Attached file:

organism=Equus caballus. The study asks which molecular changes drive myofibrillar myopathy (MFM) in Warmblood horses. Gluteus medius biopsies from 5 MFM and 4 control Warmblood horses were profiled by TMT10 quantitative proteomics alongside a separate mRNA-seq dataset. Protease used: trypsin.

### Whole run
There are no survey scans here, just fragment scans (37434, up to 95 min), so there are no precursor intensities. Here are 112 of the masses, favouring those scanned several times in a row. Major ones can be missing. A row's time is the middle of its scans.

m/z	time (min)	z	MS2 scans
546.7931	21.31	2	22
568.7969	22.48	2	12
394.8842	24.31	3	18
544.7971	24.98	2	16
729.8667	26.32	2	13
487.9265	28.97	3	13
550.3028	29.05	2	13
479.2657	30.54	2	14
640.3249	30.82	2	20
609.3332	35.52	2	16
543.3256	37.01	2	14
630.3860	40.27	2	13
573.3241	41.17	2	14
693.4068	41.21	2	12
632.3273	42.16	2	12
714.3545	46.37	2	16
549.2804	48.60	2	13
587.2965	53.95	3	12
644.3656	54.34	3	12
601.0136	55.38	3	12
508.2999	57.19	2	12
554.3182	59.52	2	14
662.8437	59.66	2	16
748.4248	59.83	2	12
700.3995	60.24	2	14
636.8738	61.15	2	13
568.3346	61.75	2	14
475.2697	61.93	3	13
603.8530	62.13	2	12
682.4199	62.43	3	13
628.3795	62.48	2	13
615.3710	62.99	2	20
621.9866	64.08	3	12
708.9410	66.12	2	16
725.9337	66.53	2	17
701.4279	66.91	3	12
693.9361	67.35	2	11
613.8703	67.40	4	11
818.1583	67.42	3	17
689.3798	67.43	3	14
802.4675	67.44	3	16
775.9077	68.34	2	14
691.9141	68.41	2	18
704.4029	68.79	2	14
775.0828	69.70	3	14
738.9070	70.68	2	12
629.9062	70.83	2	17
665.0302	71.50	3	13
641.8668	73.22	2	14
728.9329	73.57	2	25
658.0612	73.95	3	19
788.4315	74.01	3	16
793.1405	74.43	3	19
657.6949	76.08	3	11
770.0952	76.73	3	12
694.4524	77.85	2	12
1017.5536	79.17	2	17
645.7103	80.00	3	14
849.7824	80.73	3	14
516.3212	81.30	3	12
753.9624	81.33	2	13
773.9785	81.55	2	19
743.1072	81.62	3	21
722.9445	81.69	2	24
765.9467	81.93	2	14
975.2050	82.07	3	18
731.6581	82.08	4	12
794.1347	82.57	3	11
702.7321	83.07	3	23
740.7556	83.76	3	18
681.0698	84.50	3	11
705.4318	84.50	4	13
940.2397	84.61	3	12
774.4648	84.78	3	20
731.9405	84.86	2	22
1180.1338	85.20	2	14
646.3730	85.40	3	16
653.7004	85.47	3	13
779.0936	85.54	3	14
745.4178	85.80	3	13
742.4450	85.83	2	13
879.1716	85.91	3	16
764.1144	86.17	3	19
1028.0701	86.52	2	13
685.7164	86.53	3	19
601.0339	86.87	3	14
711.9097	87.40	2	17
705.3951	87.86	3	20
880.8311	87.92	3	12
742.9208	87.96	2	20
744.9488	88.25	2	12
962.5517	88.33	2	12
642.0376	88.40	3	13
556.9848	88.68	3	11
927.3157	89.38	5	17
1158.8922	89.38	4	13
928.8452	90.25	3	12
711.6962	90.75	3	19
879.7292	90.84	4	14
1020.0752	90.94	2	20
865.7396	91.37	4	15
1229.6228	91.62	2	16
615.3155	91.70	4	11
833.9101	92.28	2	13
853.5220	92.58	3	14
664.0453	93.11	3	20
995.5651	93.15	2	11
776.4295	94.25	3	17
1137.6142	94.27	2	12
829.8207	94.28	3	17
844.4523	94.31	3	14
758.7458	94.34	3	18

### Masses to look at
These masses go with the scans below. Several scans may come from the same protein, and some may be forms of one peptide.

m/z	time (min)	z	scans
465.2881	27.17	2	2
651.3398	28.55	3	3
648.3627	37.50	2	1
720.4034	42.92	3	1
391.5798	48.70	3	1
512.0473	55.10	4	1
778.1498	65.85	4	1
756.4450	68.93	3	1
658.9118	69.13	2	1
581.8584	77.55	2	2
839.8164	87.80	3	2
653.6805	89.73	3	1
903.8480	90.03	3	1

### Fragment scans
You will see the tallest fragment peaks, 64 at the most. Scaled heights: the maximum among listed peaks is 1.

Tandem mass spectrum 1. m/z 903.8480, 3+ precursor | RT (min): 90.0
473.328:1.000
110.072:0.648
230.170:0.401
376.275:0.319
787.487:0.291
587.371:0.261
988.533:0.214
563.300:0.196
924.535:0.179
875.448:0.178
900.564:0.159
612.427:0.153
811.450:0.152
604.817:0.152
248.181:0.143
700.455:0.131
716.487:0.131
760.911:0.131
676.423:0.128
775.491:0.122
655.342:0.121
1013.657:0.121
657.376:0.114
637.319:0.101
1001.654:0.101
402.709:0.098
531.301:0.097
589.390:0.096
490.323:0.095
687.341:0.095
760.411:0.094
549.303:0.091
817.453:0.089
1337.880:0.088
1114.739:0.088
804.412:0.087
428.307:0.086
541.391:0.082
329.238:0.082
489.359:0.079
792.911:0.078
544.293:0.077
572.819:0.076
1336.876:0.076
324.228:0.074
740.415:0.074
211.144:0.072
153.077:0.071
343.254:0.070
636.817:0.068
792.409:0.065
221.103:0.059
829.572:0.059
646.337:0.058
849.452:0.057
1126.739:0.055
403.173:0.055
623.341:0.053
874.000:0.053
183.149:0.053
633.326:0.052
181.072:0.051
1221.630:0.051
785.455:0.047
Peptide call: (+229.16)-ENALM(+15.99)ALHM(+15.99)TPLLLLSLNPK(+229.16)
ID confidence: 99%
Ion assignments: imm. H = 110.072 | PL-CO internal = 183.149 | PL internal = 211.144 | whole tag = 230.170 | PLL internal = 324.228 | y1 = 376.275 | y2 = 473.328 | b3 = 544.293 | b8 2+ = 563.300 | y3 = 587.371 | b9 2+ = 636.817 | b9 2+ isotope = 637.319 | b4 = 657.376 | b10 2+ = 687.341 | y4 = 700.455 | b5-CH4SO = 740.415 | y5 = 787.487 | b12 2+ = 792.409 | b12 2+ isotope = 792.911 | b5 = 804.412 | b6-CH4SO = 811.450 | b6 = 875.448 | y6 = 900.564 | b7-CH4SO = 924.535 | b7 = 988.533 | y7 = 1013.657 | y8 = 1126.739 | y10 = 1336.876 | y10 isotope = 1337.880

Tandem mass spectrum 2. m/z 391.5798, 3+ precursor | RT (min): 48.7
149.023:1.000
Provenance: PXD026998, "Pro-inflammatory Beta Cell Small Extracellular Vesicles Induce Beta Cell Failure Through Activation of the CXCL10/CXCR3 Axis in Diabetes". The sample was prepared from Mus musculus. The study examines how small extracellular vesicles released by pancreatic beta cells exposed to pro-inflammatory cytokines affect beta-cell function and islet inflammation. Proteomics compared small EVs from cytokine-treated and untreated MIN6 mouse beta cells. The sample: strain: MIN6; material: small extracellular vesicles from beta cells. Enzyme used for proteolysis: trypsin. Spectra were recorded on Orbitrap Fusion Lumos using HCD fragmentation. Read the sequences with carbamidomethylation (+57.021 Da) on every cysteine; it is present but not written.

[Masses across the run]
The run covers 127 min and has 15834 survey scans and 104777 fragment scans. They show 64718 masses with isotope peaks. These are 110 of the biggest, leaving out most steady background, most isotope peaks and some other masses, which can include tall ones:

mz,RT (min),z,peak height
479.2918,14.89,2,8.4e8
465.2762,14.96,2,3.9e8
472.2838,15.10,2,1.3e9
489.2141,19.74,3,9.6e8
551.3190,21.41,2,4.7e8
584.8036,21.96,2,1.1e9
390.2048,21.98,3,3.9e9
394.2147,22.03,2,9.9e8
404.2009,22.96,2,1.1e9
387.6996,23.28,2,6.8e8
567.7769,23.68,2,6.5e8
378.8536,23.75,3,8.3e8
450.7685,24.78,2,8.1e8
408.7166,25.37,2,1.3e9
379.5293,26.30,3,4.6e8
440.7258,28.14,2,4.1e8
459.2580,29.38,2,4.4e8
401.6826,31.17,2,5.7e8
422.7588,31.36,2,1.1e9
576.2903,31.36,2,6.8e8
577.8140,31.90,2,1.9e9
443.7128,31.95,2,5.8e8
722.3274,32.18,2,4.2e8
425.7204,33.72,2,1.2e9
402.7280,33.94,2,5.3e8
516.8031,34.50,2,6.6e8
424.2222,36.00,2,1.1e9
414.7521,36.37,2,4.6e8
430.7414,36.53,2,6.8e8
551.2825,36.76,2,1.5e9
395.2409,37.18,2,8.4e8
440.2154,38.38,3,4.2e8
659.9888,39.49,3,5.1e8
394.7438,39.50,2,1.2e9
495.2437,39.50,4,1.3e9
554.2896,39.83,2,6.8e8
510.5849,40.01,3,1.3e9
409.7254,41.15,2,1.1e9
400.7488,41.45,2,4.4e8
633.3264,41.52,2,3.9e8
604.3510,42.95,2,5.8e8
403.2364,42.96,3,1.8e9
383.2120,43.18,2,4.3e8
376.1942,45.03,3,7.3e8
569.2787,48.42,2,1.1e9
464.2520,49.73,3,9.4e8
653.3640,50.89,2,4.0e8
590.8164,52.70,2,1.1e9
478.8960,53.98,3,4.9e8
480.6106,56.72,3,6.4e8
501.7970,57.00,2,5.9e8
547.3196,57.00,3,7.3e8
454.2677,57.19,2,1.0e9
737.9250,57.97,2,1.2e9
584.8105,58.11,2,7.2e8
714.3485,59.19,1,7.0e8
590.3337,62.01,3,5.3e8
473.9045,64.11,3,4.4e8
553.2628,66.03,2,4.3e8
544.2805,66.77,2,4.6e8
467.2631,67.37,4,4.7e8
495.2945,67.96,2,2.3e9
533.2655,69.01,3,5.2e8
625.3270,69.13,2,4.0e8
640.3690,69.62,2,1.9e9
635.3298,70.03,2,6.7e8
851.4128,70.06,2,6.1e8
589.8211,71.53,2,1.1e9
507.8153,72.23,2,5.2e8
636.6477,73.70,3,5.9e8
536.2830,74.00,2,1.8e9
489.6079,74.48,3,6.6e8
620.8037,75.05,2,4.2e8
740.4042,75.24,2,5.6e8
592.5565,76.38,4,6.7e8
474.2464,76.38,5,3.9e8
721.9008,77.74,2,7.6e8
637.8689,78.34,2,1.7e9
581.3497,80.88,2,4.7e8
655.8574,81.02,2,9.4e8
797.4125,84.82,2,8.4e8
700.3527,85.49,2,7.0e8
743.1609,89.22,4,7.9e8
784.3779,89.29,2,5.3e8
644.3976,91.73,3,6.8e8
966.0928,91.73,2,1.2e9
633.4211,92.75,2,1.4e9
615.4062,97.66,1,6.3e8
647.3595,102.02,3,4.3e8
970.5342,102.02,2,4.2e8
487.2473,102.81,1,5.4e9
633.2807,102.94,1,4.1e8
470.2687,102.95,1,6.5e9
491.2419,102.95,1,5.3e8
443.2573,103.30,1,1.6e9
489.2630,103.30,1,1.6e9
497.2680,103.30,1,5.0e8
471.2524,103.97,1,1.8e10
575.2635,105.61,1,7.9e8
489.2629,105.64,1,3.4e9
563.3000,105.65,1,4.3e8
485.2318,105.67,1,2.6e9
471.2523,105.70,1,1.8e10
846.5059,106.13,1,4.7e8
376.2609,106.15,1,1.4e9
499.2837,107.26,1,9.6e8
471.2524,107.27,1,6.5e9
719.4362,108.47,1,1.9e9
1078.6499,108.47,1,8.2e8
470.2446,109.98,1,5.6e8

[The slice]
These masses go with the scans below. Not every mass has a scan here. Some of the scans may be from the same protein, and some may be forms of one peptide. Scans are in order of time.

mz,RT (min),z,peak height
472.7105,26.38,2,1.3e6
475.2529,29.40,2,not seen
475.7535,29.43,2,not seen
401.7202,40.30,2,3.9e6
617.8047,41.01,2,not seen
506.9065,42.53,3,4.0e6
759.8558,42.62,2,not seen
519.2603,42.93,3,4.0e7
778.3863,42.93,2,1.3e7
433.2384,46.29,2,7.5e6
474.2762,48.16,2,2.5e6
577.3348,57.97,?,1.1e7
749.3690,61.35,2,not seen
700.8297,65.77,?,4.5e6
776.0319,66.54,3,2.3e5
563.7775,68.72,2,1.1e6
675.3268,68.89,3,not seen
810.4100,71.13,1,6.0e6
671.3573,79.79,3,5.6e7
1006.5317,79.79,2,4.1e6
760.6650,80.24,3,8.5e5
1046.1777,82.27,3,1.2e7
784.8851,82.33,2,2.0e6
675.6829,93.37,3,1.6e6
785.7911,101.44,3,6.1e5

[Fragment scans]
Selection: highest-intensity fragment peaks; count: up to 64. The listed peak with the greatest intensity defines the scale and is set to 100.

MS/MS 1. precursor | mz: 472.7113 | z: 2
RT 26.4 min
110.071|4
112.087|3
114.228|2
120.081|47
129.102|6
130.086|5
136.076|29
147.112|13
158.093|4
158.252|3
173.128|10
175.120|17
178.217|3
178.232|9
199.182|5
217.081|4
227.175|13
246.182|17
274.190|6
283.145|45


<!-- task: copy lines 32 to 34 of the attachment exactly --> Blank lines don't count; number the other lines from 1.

475.2697	61.93	3	13
603.8530	62.13	2	12
682.4199	62.43	3	13